It’s already had three cataclysmic eruptions over the last 2 million years, covering much of North America in ash and creating the massive crater 40 kilometers long (25 miles long) and 60 kilometers wide (37 miles wide) that we now call Yellowstone National Park. But for the first time, scientists have imaged in 3D the whole magmatic network that makes up one of the world’s most dynamic volcanic systems, and they discovered enough magma to fill the Grand Canyon not just once or twice, but eleven times over.
This new research, carried out by a group of seismologists from the University of Utah and published in the journal Science, has allowed scientists to solve a long-running mystery of how the already well-known shallower reservoir—which holds around 10,000 cubic kilometers (2,400 cubic miles) of magma just below the surface—connects with the magma plume that feeds it from 70 km (43 miles) down.
“For the first time, we have imaged the continuous volcanic plumbing system under Yellowstone,” explained lead author Hsin-Hua Huang, a postdoctoral researcher in geology and geophysics. “That includes the upper crustal magma chamber we have seen previously plus a lower crustal magma reservoir that has never been imaged before and that connects the upper chamber to the Yellowstone hotspot plume below.”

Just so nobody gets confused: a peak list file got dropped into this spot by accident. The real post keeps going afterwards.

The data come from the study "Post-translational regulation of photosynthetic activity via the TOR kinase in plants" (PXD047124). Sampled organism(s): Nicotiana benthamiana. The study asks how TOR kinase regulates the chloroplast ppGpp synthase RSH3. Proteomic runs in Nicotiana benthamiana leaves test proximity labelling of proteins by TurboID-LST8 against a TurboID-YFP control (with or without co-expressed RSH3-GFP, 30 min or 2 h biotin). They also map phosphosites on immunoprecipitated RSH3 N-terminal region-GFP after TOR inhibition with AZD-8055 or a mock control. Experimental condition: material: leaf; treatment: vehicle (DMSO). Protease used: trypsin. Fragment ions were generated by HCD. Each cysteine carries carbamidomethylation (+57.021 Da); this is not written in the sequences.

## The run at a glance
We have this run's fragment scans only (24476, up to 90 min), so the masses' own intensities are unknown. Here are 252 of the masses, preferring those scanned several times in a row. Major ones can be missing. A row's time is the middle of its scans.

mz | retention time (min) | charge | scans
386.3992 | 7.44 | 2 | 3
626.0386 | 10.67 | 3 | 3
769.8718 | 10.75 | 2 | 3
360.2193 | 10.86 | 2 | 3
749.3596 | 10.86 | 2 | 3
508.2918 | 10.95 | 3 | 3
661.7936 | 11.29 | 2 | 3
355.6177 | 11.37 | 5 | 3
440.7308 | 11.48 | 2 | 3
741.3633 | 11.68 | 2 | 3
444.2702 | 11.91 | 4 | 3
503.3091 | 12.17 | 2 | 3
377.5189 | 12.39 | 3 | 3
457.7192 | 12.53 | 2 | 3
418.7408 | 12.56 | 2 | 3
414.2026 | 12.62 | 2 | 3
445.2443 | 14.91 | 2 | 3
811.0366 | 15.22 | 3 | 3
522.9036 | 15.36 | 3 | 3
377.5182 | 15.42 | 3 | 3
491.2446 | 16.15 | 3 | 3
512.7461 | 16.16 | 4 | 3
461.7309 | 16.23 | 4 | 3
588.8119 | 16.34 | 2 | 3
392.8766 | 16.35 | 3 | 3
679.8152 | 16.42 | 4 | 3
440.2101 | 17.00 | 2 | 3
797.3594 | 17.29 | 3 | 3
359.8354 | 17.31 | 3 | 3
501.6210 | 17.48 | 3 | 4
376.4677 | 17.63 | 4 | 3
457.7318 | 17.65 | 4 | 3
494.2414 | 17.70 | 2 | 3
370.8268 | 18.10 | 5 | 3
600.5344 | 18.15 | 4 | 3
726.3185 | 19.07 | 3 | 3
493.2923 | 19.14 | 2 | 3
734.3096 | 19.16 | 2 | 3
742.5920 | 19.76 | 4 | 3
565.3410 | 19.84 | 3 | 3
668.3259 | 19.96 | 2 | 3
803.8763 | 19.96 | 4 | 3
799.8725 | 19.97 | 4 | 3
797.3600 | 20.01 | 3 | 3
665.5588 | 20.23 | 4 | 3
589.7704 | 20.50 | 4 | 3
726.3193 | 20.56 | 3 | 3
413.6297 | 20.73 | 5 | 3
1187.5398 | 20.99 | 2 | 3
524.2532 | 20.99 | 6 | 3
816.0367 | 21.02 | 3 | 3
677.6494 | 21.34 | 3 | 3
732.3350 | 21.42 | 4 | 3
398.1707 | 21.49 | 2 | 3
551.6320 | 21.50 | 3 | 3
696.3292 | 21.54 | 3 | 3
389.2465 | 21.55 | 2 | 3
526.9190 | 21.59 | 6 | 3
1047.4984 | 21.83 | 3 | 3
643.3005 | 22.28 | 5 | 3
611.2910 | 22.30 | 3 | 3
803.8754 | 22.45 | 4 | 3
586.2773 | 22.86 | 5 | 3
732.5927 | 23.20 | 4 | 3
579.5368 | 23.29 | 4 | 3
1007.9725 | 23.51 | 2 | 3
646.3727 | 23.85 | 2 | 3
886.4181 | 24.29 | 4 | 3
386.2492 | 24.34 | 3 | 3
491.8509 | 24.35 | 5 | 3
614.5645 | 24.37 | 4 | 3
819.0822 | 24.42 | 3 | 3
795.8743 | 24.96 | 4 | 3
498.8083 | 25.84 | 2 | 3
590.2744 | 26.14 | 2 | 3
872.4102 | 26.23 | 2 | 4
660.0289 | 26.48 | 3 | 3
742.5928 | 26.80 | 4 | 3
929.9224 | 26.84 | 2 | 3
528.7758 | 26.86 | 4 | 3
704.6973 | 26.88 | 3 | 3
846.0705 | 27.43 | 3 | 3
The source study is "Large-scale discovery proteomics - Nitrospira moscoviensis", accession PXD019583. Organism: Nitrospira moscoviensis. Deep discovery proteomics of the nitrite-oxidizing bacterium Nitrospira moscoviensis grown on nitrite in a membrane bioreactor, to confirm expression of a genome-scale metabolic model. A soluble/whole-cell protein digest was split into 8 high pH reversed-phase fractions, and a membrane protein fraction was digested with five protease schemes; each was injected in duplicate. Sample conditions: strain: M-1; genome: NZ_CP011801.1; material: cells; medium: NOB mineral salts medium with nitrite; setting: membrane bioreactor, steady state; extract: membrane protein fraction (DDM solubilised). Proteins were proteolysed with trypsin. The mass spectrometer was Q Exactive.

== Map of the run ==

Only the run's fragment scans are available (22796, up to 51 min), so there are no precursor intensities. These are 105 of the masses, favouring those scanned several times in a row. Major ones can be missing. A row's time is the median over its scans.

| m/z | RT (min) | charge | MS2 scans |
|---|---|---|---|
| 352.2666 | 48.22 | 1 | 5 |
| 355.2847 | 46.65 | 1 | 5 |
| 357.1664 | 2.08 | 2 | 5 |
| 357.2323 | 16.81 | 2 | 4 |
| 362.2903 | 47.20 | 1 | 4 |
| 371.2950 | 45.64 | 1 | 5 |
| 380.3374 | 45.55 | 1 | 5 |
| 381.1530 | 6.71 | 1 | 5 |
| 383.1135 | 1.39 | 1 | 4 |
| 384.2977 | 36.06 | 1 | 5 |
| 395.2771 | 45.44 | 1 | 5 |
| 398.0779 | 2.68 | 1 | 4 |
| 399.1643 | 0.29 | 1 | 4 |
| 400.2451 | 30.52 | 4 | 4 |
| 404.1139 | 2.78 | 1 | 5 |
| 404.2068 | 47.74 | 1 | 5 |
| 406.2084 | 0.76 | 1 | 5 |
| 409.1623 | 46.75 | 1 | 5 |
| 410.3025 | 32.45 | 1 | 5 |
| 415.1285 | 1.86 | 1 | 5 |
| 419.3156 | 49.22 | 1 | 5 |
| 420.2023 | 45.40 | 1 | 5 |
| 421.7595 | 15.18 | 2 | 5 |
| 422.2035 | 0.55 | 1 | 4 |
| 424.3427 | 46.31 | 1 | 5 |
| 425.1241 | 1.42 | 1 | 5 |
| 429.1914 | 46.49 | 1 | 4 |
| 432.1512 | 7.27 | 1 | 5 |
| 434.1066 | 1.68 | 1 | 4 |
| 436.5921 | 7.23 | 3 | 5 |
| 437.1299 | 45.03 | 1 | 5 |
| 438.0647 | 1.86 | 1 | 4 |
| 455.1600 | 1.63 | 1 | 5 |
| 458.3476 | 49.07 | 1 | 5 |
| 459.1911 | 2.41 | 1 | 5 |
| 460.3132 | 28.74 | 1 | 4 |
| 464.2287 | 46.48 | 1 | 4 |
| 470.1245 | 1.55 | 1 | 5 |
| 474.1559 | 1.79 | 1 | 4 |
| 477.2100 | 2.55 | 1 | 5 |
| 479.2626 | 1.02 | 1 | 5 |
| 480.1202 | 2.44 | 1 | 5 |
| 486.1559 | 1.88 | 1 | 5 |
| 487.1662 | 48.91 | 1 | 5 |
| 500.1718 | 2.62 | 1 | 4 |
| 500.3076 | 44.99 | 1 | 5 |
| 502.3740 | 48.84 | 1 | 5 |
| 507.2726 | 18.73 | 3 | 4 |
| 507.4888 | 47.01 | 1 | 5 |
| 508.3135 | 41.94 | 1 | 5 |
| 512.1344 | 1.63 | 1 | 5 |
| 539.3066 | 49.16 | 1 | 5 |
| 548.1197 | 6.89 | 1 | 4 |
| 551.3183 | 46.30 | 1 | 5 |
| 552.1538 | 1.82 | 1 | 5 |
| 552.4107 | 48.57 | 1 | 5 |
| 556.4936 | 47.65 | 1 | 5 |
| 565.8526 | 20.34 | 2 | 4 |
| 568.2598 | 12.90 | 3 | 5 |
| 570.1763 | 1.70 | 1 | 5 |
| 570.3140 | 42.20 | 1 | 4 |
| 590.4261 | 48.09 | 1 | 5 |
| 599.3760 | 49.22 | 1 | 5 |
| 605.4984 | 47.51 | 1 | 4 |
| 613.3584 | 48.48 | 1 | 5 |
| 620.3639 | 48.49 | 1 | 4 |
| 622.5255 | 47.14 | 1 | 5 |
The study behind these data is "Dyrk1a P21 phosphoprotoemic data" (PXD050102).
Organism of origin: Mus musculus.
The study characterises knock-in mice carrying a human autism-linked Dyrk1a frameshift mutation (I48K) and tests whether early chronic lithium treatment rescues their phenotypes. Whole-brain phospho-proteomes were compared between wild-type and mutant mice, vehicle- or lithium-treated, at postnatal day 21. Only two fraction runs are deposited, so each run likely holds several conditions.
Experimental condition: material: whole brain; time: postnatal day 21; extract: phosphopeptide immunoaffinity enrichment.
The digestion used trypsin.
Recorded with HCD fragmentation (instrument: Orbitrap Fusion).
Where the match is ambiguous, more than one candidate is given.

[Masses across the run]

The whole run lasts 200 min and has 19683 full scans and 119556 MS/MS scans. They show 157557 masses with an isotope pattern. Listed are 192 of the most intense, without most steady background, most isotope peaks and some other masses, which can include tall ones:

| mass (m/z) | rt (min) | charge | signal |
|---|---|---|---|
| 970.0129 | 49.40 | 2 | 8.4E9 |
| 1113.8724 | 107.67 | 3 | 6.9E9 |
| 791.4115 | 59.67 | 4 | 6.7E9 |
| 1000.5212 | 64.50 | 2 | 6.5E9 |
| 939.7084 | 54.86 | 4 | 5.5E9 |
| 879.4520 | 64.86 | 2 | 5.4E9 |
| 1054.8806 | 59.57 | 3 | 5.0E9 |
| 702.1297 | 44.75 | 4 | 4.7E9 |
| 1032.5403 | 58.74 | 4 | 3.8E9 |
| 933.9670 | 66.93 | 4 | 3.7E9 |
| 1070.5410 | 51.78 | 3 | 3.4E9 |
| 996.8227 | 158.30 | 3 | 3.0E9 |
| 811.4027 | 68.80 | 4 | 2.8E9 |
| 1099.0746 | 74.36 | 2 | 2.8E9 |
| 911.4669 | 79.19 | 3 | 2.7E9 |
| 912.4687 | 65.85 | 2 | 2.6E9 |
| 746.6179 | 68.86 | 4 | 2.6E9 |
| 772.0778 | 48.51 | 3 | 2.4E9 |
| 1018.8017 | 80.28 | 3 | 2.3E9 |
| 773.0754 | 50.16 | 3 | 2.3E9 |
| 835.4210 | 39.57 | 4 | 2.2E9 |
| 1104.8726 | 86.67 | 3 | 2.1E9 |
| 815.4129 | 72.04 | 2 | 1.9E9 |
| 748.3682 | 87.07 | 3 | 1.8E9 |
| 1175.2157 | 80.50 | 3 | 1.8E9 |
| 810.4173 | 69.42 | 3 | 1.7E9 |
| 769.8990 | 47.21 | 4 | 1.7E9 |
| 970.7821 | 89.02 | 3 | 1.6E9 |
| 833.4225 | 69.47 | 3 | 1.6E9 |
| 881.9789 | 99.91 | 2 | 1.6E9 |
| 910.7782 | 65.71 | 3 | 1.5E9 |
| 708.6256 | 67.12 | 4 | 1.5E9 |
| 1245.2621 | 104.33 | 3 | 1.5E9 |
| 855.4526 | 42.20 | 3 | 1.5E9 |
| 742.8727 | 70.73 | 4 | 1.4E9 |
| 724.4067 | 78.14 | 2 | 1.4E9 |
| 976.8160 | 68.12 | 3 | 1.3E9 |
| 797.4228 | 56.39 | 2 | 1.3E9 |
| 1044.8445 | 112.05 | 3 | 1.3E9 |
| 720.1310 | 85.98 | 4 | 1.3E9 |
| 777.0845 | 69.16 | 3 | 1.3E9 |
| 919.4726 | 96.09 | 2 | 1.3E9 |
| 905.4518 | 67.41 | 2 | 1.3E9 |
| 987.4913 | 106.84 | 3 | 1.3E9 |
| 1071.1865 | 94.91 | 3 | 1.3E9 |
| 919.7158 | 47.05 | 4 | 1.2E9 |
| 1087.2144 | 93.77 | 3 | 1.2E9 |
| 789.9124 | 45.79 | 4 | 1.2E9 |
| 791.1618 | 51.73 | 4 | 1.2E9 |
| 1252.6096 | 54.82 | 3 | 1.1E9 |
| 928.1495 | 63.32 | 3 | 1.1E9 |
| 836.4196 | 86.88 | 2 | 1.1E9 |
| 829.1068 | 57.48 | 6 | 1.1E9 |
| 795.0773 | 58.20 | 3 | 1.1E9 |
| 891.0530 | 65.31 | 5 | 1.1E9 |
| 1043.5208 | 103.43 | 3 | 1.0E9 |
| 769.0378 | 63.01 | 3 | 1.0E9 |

Previous research revealed that the top of the unknown “blob-shaped” magma reservoir is deeper than the shallower reservoir. This, coupled with the puzzle that the smaller cache alone could not account for the observed large daily flux of 45 kilotons of CO2, led the scientist to suspect that there might be something more lurking in Yellowstone's depths.
By using the seismic activity data from thousands of earthquakes that shake the park each year, the researchers were able to build up a 3D picture of what was going on deep below the surface, and reveal for the first time the presence of the larger pocket containing an estimated 46,000 cubic kilometers (11,000 cubic miles) of molten rock. Combined with the smaller chamber, they now form the largest known magma reservoir in the world.
Counter to most people's belief, the magma chamber is not full of liquid molten rock. Instead, the rock is hot, mostly solid and sponge-like, with pockets of molten rock within it. This means that while the total volume of magma might fill the Grand Canyon eleven times, the molten rock only accounts for around 10% of this.
However, before you rush out to stock up on bottled water and gasoline, the scientists are keen to stress that the danger it poses is no greater than before; it simply means that we have a better understanding of the processes that have gone into shaping the volcano in the first place. “The magma chamber and reservoir are not getting any bigger than they have been," explains co-author Jamie Farrell, "it’s just that we can see them better now using new techniques."